June 12, 2024

The Nerve Archive

Where Government Gets Exposed

Senate Passes Roll Call Voting Bill

The NerveFor advocates of roll call voting by members of the General Assembly, it’s been a long time coming.

The S.C. Senate passed a stand-alone roll call voting bill on Thursday. The bill is almost identical to roll call voting legislation the House passed in January, all but ensuring that a law requiring legislators to vote on the record is imminent.

The bill would require roll call votes on each section of the annual state budget and any bill or joint resolution having the force and effect of law.

The House still must concur with an insignificant language change the Senate made to the bill, but all indications suggest that the House will do so in short order.

This week, the House passed its version of a 2011-12 budget and then adjourned for furlough. The chamber is scheduled to reconvene on March 29.

“Today is a key victory for our voters and I’m confident my House colleagues will quickly approve [the revised bill] when we return to Columbia,” Rep. Nathan Ballentine, R-Richland and chief sponsor of the legislation, said in an e-mail to The Nerve after the Senate passed it.

If the House approves the bill it will then go to Gov. Nikki Haley. The bill would become law and take effect upon her signing it.

Haley made roll call voting her signature issue in seeking the governorship in her third and final term as a state representative in the 2009-10 legislative session.

In a statement after the Senate passed the bill she said, “This is an exciting day for South Carolina. We have long said rules protect legislators; laws protect the people. Senate passage of this bill was a huge step forward to change the face of how we conduct business in our state in the eyes of the country.”

Haley’s reference to rules alludes to a point of contention the Senate focused on in debating the bill.

Some members of the chamber, led by Charleston Republican Sens. Chip Campsen and Glenn McConnell, the president pro tempore of the Senate, argued that a law mandating roll call voting would be unconstitutional because the S.C. Constitution – and only the constitution – gives each legislative chamber the authority to prescribe its own procedural rules.

“Not the [full] General Assembly, not the governor, not the courts – each body,” McConnell said Thursday in mounting one last effort to sway senators against the bill.

Members of the Campsen-McConnell camp say the constitution must first be amended to grant the Legislature authority to pass a roll call voting law, and that they support doing both – but in that order and encumbering a law to a constitutional amendment.

Ballentine also is sponsoring a constitutional amendment to that effect, H. 3285, which the House has passed and is pending in the Senate.

But, doing the heavy lifting to get a stand-alone bill through the Senate, Republican Sen. Larry Martin of Pickens prevailed in a big way. The bill passed the Senate by a three-fourths margin, 33-11, after members debated it for two full days and part of a third.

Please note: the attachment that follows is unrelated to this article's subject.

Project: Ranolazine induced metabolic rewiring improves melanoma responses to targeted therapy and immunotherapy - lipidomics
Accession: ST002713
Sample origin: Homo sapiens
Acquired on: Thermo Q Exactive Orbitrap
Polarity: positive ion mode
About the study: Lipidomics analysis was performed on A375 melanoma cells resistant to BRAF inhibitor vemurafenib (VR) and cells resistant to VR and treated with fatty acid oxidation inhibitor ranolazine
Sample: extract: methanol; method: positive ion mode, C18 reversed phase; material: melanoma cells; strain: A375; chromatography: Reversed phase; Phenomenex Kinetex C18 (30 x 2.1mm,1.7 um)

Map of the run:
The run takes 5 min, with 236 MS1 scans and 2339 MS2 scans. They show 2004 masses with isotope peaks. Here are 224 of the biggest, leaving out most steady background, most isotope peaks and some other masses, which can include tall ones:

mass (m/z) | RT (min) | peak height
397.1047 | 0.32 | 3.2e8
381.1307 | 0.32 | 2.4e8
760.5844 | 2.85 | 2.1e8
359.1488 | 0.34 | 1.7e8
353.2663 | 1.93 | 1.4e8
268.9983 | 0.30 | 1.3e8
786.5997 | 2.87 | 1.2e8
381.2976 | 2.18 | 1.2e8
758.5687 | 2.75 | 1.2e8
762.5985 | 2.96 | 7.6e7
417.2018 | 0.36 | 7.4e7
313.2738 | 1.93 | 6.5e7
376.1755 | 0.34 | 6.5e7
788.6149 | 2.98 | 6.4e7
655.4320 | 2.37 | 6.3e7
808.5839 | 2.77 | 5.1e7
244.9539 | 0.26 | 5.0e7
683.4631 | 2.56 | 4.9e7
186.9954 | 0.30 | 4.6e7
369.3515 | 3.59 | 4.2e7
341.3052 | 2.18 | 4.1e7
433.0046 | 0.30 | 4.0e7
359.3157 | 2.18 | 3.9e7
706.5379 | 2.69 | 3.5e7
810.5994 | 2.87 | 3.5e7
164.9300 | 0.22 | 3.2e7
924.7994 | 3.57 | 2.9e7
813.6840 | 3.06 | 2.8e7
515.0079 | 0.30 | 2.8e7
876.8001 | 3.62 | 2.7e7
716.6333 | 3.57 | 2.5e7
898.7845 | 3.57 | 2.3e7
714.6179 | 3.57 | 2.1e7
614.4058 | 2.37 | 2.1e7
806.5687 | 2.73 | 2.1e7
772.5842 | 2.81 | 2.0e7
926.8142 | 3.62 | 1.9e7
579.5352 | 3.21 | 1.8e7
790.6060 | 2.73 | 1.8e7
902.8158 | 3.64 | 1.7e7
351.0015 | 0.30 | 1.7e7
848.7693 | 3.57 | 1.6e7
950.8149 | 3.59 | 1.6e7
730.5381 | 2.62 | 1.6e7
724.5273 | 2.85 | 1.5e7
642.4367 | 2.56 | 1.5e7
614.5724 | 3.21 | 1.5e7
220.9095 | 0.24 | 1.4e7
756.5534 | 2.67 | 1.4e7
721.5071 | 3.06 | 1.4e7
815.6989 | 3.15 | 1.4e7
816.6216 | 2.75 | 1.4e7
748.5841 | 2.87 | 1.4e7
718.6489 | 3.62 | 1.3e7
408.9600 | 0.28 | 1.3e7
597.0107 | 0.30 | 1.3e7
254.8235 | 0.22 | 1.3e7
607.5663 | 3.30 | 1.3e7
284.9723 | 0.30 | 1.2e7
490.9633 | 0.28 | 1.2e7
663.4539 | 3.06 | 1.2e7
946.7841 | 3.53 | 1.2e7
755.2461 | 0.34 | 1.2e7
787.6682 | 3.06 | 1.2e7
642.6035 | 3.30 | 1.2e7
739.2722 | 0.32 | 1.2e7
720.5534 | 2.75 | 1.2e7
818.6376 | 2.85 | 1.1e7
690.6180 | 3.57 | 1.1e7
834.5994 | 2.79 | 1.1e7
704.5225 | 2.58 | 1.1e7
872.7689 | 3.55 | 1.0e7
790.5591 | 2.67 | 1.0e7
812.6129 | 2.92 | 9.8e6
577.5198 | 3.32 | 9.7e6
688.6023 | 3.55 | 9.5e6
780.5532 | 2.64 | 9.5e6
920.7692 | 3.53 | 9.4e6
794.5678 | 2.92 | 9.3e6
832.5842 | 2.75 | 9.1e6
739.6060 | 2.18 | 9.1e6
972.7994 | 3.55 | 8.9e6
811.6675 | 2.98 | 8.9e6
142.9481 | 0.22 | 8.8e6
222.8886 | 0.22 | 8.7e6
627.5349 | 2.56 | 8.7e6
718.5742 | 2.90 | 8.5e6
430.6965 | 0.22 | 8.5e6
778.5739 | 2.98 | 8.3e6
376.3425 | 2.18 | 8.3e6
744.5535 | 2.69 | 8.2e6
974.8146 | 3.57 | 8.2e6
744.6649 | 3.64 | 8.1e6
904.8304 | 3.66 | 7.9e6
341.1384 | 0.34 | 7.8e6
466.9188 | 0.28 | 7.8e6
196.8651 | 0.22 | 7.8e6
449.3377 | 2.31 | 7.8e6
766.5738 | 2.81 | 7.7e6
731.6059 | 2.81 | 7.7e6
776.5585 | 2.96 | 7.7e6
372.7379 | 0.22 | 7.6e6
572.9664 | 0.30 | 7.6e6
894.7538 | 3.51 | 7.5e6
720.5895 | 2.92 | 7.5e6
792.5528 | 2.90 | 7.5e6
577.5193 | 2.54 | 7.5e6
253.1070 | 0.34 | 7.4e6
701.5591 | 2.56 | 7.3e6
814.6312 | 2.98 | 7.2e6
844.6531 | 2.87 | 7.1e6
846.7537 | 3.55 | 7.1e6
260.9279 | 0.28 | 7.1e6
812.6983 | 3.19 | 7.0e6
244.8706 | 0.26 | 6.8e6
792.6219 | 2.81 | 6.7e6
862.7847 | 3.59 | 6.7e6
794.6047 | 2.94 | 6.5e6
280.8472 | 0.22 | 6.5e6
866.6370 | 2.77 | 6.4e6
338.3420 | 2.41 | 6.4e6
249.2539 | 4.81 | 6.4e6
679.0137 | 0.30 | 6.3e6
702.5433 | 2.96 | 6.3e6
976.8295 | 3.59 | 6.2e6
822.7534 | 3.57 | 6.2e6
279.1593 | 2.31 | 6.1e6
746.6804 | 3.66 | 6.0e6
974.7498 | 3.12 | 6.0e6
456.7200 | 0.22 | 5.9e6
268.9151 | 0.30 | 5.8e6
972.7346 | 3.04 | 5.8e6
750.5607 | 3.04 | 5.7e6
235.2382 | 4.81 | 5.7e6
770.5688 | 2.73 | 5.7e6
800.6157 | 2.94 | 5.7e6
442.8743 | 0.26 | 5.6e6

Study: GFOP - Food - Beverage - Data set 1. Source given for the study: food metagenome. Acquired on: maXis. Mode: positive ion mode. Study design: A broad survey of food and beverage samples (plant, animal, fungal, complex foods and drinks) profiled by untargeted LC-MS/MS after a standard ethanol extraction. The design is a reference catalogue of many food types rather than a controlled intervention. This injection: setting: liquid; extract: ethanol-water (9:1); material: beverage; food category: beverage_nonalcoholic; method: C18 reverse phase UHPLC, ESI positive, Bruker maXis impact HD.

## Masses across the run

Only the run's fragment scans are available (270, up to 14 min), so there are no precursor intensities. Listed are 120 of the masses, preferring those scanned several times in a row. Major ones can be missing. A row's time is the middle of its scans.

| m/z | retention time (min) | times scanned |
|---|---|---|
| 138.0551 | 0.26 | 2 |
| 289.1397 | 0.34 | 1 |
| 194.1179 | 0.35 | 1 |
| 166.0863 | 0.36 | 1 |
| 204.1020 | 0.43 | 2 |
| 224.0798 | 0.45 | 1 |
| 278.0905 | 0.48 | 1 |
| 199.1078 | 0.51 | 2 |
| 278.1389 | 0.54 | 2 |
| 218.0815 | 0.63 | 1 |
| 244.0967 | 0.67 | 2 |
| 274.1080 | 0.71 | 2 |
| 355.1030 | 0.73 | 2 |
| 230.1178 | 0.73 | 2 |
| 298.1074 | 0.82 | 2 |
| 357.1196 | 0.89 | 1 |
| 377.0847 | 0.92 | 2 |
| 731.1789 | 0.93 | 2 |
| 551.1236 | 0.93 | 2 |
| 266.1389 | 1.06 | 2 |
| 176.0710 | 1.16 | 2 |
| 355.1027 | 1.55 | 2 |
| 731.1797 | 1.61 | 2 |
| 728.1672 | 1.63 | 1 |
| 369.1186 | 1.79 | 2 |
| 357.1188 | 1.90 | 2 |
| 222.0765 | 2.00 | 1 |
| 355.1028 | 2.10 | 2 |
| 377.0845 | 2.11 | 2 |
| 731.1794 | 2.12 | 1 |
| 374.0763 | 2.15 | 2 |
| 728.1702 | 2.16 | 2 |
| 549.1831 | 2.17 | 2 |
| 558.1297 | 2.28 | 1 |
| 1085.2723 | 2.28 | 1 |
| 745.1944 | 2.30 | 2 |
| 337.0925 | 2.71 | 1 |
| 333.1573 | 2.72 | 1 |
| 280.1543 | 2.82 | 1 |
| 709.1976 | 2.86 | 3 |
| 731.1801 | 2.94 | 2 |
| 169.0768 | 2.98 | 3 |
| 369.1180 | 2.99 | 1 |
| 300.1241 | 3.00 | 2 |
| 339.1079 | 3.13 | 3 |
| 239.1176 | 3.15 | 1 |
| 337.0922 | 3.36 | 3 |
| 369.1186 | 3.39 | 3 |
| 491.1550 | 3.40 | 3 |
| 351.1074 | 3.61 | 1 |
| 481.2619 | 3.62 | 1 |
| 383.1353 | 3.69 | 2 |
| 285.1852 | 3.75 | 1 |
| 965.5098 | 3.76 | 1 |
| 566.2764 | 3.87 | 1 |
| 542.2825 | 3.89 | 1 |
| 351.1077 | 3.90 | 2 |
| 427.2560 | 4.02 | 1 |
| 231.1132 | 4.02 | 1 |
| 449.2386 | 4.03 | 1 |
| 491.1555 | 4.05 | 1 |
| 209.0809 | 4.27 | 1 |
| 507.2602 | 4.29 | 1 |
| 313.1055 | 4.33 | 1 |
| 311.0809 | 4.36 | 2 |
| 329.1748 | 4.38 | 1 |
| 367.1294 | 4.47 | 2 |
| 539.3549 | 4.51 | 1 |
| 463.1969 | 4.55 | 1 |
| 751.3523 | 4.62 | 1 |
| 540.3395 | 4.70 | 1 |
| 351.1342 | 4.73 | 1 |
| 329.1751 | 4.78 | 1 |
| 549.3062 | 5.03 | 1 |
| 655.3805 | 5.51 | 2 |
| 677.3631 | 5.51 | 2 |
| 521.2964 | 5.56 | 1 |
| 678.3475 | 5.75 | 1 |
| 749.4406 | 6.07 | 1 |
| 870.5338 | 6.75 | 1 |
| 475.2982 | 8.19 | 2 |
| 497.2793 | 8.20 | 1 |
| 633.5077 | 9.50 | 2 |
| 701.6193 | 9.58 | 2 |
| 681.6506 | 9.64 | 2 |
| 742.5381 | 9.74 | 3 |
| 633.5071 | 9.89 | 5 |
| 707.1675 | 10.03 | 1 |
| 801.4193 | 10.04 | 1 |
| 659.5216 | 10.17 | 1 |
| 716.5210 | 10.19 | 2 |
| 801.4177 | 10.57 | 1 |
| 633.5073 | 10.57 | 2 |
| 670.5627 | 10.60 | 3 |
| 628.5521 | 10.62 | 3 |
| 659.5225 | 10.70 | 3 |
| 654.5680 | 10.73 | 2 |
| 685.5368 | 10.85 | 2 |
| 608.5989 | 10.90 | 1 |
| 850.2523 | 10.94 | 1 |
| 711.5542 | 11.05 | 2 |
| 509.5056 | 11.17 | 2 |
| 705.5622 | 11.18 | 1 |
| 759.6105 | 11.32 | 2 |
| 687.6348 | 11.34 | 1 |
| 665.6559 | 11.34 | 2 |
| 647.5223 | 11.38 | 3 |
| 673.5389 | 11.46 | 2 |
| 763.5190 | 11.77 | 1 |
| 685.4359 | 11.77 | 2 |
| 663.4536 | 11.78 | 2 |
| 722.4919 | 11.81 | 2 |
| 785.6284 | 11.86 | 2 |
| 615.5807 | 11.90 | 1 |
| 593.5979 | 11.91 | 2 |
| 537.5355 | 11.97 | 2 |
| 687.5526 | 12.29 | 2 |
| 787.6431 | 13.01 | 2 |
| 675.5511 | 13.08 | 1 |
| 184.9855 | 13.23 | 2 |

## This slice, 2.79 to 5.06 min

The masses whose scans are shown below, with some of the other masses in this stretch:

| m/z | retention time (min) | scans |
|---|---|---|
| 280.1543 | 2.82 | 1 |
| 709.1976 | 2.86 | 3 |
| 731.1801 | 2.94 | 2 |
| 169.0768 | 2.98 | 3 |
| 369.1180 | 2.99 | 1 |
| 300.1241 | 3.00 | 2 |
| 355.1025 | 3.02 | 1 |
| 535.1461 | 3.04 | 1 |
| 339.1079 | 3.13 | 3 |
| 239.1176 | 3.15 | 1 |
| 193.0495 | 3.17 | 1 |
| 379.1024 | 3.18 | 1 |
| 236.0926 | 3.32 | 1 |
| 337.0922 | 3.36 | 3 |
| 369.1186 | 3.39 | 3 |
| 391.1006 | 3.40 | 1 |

“I’m just glad it’s over,” Martin told The Nerve afterward, “and I think we were very successful in keeping the bill within the parameters [in the House version] that we started out with.”

Said Ballentine, “I want to thank the Senate, particularly Larry Martin, who worked tirelessly to keep the bill in the format the people of South Carolina asked for and deserve.”

Said Haley, “By passing this bill, the House and Senate clarify that we believe the people, not elected officials, are in charge. I want to personally thank Sen. Harvey Peeler, Sen. Larry Martin, and the senators who supported this bill for their courage, fight and humility.”

Ballentine, who also singled out Peeler for thanking, described a long effort to get a roll call voting law.

“This process started almost three years ago when, on a voice vote, a cost-of-living adjustment for legislators was approved,” Ballentine said in his e-mail. “Immediately then-state Rep. Haley knew we had to change the process so that voters would know exactly how their elected officials voted on important issues.

“Over the past few years, our citizens have become more engaged in the political process and understand the importance their voice has in reforming state government. This is one of the many ways they can continue to impact our state going forward. Grassroots [supporters] deserve a huge thank you today, as well!”

Even if passage of the bill into law is a foregone conclusion, however, that is unlikely to put the roll call voting issue to rest.

Senators who object to a stand-alone law on constitutional grounds warned Thursday of, among other pitfalls, a potential lawsuit challenging the constitutionality of it.

Said McConnell, who is an attorney, “What we’re doing is illegal.”

Martin disagrees, countering that the Senate changed its roll call voting rules earlier this session to conform to the bill. “I just think that [constitutional] argument, it would be somewhat valid if we enacted a statute that was appreciably different from our rules.”

Like he ushered the bill through the Senate, Martin also sponsored the rules change to require roll call voting in the chamber much more often. “I became convinced that the public really wanted us to act,” he says.

But to settle the constitutional issue, Martin says he is optimistic that the Senate will take up the proposed amendment pending before the body, although probably not until next year because other pressing matters dominate the chamber’s agenda.

In the meantime, champions of a roll call voting law are savoring a victory evidently close at hand.

Reach Ward at (803) 254-4411 or eric@thenerve.org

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